National Park Service director Jonathan Jarvis told Congress that he discussed his decision to close memorials and monuments during the government shutdown with White House and Interior Department superiors, but the final decision was his.

"I actually do not know who was on the phone," Jarvis told Rep. John Mica, R-Fla., when asked to identify who he talked to at the White House about the closures. Jarvis promised to provide that information after the shutdown, when staff would return and compile that information.

"We are retaining all of our records, as requested by the committee chairman," he said.

Republicans on the House Natural Resources Committee and the House Oversight and Government Reform Committee believe that the National Park Service closed open-air monuments such as the World War II memorial in order to maximize the disruption caused by the shutdown.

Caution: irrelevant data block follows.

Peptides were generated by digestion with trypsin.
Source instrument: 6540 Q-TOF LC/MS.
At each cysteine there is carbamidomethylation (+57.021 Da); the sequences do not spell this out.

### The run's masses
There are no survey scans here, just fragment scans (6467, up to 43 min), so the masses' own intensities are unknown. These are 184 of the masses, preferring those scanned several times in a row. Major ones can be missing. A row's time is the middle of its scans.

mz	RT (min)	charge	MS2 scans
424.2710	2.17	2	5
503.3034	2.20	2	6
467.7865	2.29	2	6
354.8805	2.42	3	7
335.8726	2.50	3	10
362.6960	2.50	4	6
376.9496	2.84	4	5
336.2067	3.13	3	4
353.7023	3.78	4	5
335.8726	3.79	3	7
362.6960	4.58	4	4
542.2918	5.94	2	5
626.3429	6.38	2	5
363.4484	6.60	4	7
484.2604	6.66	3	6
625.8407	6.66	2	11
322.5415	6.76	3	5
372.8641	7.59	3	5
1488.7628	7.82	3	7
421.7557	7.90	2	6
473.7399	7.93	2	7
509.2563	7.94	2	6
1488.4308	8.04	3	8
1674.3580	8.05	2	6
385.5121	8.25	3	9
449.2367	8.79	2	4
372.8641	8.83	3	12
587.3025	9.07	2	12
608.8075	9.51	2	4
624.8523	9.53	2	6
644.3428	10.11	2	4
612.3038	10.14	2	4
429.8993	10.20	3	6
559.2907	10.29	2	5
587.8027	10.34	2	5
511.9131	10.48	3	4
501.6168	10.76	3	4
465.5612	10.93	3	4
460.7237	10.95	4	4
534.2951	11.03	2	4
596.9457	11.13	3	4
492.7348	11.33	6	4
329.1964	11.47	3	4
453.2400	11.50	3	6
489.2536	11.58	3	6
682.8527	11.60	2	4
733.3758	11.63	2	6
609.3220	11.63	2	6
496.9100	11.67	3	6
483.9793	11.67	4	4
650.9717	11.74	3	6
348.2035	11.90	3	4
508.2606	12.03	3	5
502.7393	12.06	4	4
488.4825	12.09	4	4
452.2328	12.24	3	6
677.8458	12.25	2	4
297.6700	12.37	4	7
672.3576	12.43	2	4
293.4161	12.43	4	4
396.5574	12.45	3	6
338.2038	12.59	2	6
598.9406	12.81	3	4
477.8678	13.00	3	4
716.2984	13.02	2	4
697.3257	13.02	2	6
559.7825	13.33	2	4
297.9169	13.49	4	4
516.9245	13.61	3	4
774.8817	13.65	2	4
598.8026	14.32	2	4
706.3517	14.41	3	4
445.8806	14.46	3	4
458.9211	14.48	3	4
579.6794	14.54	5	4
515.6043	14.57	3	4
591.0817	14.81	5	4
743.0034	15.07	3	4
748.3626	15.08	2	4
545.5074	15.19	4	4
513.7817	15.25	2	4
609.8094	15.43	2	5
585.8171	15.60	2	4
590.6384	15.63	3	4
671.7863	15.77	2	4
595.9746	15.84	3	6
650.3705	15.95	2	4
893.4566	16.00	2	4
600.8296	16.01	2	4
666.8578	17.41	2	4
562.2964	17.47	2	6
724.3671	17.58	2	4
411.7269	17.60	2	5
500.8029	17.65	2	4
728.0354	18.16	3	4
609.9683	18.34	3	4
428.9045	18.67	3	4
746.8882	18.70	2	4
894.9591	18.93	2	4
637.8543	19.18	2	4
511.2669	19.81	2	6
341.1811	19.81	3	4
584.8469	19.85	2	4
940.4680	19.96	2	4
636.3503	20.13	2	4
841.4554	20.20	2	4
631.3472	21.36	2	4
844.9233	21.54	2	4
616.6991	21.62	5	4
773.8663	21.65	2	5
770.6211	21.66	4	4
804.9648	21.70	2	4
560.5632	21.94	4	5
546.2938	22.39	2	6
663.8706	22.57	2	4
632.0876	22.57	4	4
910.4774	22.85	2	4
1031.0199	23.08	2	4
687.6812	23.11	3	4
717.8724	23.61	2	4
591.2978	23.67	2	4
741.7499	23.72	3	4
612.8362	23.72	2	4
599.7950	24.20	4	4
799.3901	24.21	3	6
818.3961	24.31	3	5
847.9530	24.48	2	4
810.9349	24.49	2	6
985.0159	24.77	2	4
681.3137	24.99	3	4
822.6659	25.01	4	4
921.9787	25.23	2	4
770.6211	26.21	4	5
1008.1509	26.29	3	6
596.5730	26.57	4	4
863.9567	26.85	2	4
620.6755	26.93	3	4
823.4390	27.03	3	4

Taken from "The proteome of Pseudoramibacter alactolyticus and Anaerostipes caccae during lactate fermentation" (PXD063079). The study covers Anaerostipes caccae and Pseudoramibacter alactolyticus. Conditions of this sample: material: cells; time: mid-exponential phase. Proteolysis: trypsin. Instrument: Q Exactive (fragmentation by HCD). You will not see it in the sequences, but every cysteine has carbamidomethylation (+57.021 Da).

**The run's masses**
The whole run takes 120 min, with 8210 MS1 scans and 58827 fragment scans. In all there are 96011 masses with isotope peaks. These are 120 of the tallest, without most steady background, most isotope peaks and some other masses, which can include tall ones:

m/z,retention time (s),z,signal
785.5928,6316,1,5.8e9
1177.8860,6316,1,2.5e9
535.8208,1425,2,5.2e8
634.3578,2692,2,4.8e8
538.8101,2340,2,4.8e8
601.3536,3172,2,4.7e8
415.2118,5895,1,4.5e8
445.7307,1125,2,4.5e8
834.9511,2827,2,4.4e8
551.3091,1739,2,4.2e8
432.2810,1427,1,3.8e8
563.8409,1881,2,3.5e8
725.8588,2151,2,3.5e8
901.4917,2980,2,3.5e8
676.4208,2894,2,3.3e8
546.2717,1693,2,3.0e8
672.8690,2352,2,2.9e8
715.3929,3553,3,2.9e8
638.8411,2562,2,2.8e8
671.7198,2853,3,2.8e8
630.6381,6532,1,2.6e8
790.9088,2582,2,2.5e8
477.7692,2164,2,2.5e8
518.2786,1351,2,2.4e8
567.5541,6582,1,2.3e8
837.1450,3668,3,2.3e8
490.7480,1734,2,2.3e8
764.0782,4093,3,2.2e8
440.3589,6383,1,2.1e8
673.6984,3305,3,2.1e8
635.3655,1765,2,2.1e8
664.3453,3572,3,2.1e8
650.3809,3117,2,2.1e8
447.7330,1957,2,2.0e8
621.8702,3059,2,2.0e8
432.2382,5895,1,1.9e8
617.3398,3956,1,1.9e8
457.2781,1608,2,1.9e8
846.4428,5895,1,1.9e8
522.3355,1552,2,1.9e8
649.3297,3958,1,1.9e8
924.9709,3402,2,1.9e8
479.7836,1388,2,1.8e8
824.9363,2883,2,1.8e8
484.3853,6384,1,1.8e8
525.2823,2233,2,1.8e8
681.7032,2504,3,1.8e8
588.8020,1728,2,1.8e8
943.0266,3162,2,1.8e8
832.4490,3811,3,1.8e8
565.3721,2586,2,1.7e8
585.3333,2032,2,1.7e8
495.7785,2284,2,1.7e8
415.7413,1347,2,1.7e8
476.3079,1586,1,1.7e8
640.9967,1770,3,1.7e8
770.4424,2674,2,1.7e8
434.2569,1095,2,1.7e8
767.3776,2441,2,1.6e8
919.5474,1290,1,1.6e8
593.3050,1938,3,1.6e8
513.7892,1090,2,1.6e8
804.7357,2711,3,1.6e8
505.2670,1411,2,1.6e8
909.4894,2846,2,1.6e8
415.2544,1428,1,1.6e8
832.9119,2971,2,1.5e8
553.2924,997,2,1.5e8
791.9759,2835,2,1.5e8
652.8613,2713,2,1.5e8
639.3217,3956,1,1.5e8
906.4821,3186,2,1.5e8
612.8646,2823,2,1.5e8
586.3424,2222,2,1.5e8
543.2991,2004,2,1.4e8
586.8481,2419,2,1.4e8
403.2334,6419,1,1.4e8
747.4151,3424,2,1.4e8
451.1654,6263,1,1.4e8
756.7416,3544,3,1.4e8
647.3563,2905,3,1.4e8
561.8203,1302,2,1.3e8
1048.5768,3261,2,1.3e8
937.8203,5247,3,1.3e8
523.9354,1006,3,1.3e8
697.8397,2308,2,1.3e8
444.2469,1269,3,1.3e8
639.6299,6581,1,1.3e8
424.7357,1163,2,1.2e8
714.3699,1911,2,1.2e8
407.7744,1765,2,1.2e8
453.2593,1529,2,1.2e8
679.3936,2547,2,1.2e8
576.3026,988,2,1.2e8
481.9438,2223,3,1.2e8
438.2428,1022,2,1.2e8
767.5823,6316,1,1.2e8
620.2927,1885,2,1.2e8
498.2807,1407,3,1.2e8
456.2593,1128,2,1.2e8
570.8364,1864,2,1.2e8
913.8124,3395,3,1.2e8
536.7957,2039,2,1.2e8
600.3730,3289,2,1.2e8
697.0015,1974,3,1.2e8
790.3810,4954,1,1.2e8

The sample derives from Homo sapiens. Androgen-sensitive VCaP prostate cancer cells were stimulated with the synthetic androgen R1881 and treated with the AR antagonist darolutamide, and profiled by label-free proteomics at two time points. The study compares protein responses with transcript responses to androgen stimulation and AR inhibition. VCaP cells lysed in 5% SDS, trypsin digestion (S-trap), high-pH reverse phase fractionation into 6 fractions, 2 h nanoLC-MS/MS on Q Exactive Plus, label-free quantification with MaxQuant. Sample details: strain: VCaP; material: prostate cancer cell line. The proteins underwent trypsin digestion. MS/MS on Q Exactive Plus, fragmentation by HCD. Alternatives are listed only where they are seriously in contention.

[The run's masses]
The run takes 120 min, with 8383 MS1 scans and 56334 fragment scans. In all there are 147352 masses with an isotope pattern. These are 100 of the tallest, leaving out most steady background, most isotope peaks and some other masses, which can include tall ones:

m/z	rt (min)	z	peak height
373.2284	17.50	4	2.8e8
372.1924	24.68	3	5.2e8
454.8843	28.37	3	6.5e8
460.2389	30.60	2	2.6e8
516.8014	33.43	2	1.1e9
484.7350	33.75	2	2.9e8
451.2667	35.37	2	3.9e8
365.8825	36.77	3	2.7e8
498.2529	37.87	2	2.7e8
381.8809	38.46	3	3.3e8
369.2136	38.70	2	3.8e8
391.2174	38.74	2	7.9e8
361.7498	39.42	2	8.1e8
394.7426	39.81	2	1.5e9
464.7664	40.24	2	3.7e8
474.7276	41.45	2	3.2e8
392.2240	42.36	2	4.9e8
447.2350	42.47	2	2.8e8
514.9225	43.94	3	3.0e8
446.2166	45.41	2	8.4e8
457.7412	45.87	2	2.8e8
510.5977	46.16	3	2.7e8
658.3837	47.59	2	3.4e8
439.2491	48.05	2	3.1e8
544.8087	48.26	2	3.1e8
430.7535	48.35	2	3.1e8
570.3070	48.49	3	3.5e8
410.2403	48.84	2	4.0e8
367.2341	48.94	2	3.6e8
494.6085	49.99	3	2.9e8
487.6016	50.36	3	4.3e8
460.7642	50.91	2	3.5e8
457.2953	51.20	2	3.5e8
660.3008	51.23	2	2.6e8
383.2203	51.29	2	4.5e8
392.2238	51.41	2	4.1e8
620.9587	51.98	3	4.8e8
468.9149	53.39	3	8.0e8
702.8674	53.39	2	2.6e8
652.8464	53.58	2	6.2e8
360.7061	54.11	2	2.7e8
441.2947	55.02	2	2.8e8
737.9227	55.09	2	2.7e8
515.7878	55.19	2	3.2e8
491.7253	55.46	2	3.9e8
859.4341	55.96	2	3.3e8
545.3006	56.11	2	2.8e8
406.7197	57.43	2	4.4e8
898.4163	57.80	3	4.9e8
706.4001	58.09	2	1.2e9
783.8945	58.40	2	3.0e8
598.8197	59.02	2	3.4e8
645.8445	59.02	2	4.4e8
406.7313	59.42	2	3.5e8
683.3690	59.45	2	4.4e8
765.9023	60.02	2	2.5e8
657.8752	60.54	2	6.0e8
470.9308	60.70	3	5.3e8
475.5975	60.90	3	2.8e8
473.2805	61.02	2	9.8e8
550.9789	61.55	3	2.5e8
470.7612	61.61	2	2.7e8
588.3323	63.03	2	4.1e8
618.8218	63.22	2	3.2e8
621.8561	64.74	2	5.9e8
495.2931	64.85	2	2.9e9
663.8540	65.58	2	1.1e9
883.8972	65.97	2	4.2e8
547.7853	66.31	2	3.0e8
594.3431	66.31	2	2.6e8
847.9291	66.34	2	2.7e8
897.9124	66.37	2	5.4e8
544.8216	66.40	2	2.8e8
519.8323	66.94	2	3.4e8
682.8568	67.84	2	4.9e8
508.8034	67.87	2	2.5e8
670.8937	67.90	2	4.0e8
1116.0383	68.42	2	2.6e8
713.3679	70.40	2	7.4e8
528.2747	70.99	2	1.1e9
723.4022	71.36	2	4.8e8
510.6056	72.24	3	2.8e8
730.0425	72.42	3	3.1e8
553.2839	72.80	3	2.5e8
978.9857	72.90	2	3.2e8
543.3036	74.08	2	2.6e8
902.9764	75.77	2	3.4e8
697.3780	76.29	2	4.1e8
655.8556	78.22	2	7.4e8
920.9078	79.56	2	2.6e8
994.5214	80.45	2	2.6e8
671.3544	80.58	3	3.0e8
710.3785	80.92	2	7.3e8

When Rep. Rob Bishop, R-Utah, asked Jarvis if he has "roughly the same number of security personnel on the Mall" that he had before the shutdown began, Jarvis said that he did.

Jarvis said that "our intelligence indicate that there has been an uptick ... in potential threats" on the Mall.